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German court overturns Google autocomplete defamation dismissal

updated 09:13 pm EDT, Tue May 14, 2013

Case previously dismissed, appeal sends ruling back for review

The German Federal Court of Justice has demanded that Google must censor autocomplete suggestions if they are defamatory or insulting. An unidentified company selling nutritional supplements brought the suit, claiming that when the company name was entered on Google Germany's website, it alleged fraud, and directed searchers to controversial Scientology sites.

The suit alleged defamation, as the autofill responses suggested "a factual link between the plaintiff and the terms 'Scientology' and/or 'fraud,' which have negative connotations," according to the court's order. The verdict overturns a Cologne regional court ruling which had dismissed the complaint in 2012. The regional court has now been handed the case and will have to reevaluate the previous dismissal.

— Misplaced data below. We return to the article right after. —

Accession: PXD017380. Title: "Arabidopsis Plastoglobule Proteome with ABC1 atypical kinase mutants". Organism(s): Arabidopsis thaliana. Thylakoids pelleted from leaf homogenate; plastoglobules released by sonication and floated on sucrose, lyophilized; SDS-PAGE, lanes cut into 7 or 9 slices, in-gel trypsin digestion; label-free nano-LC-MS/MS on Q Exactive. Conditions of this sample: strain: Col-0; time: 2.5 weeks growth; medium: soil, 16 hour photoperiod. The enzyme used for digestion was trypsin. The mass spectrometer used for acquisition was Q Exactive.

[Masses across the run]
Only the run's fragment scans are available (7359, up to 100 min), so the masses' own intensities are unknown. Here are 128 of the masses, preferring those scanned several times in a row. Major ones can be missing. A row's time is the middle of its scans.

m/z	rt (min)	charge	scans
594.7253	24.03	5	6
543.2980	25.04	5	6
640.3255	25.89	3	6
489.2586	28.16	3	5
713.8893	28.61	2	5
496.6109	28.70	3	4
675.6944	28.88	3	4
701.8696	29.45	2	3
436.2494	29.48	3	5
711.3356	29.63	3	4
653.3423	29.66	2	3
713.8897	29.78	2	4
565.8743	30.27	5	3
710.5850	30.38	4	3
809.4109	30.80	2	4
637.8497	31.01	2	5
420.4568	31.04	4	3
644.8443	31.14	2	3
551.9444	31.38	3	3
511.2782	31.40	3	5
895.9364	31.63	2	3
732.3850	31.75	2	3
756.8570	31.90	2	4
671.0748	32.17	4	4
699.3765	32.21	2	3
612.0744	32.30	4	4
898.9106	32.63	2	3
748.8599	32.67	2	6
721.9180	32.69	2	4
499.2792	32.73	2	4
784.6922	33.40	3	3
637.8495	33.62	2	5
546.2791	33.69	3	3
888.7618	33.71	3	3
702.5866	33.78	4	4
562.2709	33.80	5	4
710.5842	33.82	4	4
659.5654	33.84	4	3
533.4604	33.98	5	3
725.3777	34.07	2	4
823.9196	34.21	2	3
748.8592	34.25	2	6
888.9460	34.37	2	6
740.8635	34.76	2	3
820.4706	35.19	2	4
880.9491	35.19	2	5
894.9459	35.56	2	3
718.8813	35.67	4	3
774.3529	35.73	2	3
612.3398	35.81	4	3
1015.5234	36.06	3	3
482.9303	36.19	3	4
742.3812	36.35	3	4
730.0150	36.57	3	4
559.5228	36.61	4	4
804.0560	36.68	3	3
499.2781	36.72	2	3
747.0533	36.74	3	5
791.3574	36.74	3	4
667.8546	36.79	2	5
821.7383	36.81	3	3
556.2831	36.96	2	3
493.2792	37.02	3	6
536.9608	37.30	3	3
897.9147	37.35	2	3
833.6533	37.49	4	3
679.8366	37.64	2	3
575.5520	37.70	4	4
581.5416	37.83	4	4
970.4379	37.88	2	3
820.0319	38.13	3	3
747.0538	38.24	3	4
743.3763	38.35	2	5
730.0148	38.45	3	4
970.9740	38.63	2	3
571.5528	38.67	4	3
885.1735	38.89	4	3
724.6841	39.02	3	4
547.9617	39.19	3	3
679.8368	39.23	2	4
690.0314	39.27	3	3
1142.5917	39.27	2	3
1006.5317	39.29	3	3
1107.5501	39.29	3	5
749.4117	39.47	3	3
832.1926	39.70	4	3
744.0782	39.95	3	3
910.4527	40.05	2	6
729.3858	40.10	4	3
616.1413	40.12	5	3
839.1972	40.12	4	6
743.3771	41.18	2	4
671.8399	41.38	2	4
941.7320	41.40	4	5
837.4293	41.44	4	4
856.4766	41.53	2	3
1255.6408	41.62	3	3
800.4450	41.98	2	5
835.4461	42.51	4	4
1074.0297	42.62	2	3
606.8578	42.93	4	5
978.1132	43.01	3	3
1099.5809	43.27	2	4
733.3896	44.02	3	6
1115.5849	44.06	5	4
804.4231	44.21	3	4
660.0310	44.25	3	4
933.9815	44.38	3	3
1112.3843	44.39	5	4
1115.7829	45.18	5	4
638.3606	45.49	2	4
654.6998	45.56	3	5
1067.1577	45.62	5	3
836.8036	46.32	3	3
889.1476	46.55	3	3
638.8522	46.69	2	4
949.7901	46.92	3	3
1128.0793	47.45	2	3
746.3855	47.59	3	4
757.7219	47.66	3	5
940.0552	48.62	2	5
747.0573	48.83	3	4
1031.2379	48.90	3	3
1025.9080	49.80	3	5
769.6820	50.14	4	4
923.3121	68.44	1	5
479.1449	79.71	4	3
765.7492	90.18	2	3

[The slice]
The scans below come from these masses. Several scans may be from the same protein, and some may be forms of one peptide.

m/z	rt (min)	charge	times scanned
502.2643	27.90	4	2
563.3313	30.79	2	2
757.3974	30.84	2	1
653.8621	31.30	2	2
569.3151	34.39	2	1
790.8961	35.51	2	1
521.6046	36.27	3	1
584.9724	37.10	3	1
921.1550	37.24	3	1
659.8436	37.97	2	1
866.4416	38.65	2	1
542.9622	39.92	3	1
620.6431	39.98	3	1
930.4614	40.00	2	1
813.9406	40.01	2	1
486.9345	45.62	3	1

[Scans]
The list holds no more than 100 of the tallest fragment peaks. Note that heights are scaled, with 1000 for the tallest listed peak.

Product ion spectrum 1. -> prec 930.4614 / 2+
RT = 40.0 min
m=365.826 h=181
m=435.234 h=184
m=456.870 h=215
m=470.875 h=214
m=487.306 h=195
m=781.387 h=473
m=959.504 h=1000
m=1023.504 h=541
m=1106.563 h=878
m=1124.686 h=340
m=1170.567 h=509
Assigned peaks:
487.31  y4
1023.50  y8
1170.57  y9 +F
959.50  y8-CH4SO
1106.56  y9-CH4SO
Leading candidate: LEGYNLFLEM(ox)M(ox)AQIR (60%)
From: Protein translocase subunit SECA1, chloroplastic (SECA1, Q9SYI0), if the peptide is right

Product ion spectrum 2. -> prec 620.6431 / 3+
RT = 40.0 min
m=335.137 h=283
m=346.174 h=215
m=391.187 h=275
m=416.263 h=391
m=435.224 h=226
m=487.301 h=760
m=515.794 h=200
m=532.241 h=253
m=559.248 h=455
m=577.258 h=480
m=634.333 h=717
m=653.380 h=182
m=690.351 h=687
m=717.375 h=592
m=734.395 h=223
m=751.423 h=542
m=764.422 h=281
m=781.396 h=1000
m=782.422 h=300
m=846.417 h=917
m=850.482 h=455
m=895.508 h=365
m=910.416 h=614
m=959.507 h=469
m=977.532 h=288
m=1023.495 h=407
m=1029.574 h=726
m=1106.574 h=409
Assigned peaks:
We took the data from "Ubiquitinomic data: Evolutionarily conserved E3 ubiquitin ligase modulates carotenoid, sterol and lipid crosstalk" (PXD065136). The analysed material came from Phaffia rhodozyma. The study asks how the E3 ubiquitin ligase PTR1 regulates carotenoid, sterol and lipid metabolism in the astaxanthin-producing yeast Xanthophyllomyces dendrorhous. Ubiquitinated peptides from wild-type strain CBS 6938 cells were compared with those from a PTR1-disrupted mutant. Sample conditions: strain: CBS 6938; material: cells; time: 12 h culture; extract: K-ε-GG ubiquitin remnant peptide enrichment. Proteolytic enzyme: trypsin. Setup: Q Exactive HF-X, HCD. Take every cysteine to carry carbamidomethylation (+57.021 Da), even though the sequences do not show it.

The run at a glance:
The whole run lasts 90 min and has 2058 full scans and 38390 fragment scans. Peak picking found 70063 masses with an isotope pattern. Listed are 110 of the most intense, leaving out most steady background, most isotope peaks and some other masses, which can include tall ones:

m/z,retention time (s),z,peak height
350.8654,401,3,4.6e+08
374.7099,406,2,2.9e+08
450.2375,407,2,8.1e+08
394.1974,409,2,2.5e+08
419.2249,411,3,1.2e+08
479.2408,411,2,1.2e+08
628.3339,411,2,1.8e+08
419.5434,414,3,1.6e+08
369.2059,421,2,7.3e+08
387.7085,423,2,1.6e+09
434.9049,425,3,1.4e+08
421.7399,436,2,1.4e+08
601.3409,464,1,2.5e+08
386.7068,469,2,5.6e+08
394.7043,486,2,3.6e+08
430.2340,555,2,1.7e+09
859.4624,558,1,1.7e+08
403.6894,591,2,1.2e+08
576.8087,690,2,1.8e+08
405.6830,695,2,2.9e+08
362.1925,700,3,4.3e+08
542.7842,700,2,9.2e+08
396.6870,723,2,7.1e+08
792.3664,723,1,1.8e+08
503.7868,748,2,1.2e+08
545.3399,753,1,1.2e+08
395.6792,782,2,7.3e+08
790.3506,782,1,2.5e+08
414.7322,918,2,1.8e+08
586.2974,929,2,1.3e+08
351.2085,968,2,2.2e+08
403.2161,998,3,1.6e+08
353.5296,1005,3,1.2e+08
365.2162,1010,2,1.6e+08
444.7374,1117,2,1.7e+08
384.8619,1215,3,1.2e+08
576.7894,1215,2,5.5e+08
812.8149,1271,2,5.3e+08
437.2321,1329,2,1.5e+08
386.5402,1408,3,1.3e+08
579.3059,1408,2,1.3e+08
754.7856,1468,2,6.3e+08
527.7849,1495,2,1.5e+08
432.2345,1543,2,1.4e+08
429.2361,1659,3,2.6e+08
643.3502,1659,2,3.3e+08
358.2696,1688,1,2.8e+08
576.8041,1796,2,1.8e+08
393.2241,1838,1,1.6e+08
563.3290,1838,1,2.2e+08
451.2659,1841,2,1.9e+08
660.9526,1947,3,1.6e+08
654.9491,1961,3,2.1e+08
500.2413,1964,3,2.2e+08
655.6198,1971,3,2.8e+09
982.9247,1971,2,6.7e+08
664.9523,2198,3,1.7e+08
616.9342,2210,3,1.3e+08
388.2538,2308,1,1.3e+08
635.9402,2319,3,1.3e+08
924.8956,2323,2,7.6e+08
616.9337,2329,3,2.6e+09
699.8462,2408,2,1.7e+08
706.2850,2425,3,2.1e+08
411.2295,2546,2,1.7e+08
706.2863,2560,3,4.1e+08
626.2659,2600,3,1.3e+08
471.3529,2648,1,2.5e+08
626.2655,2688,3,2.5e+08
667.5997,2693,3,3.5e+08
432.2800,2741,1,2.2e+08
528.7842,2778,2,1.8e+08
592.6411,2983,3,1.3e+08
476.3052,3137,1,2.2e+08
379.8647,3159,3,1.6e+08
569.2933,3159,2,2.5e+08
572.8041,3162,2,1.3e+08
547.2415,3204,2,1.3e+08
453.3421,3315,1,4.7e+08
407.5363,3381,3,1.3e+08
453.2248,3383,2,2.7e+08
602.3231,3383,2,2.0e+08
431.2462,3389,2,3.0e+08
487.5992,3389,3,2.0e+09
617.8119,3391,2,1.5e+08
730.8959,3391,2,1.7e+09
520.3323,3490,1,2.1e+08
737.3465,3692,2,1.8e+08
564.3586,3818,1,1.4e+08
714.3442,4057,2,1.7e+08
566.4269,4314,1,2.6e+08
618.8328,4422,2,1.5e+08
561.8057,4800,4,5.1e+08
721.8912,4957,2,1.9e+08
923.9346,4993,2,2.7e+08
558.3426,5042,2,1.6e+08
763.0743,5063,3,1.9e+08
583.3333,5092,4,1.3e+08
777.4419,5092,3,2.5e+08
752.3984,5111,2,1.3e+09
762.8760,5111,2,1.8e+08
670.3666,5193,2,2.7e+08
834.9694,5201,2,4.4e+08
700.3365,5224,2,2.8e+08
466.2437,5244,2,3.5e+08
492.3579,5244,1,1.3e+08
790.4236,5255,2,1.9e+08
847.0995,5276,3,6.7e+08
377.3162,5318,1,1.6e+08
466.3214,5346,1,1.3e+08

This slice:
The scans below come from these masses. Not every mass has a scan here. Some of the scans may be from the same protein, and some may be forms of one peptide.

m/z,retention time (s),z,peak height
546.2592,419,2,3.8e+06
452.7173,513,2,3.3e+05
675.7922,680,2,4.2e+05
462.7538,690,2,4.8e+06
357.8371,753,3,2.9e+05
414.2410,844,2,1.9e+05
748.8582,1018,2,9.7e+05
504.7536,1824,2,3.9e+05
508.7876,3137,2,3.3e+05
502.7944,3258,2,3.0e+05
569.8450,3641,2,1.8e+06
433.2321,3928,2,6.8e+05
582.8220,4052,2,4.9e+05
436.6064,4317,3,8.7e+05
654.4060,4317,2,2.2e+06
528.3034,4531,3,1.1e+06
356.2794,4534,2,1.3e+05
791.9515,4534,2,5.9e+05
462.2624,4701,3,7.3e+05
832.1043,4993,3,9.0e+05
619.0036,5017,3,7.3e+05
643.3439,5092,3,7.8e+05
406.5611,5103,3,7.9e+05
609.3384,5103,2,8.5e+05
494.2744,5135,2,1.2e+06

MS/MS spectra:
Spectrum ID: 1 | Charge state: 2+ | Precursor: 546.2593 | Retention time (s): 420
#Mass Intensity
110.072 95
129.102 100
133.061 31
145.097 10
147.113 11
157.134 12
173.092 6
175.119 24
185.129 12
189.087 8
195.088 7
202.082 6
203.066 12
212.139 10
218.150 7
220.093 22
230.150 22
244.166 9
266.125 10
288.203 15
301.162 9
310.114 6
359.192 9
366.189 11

Google noted that the order didn't demand that Google shut down the autocomplete function, or to pre approve all results. Google must check for reported defamatory results, and removed as soon as brought to the attention of the search engine.

The appeal has implications for the case of German's former first lady, Bettina Wulff. Wulff is suing Google for similar reasons, as the autocomplete function returns the terms "escort" and "red light past" when her name is entered.



By Electronista Staff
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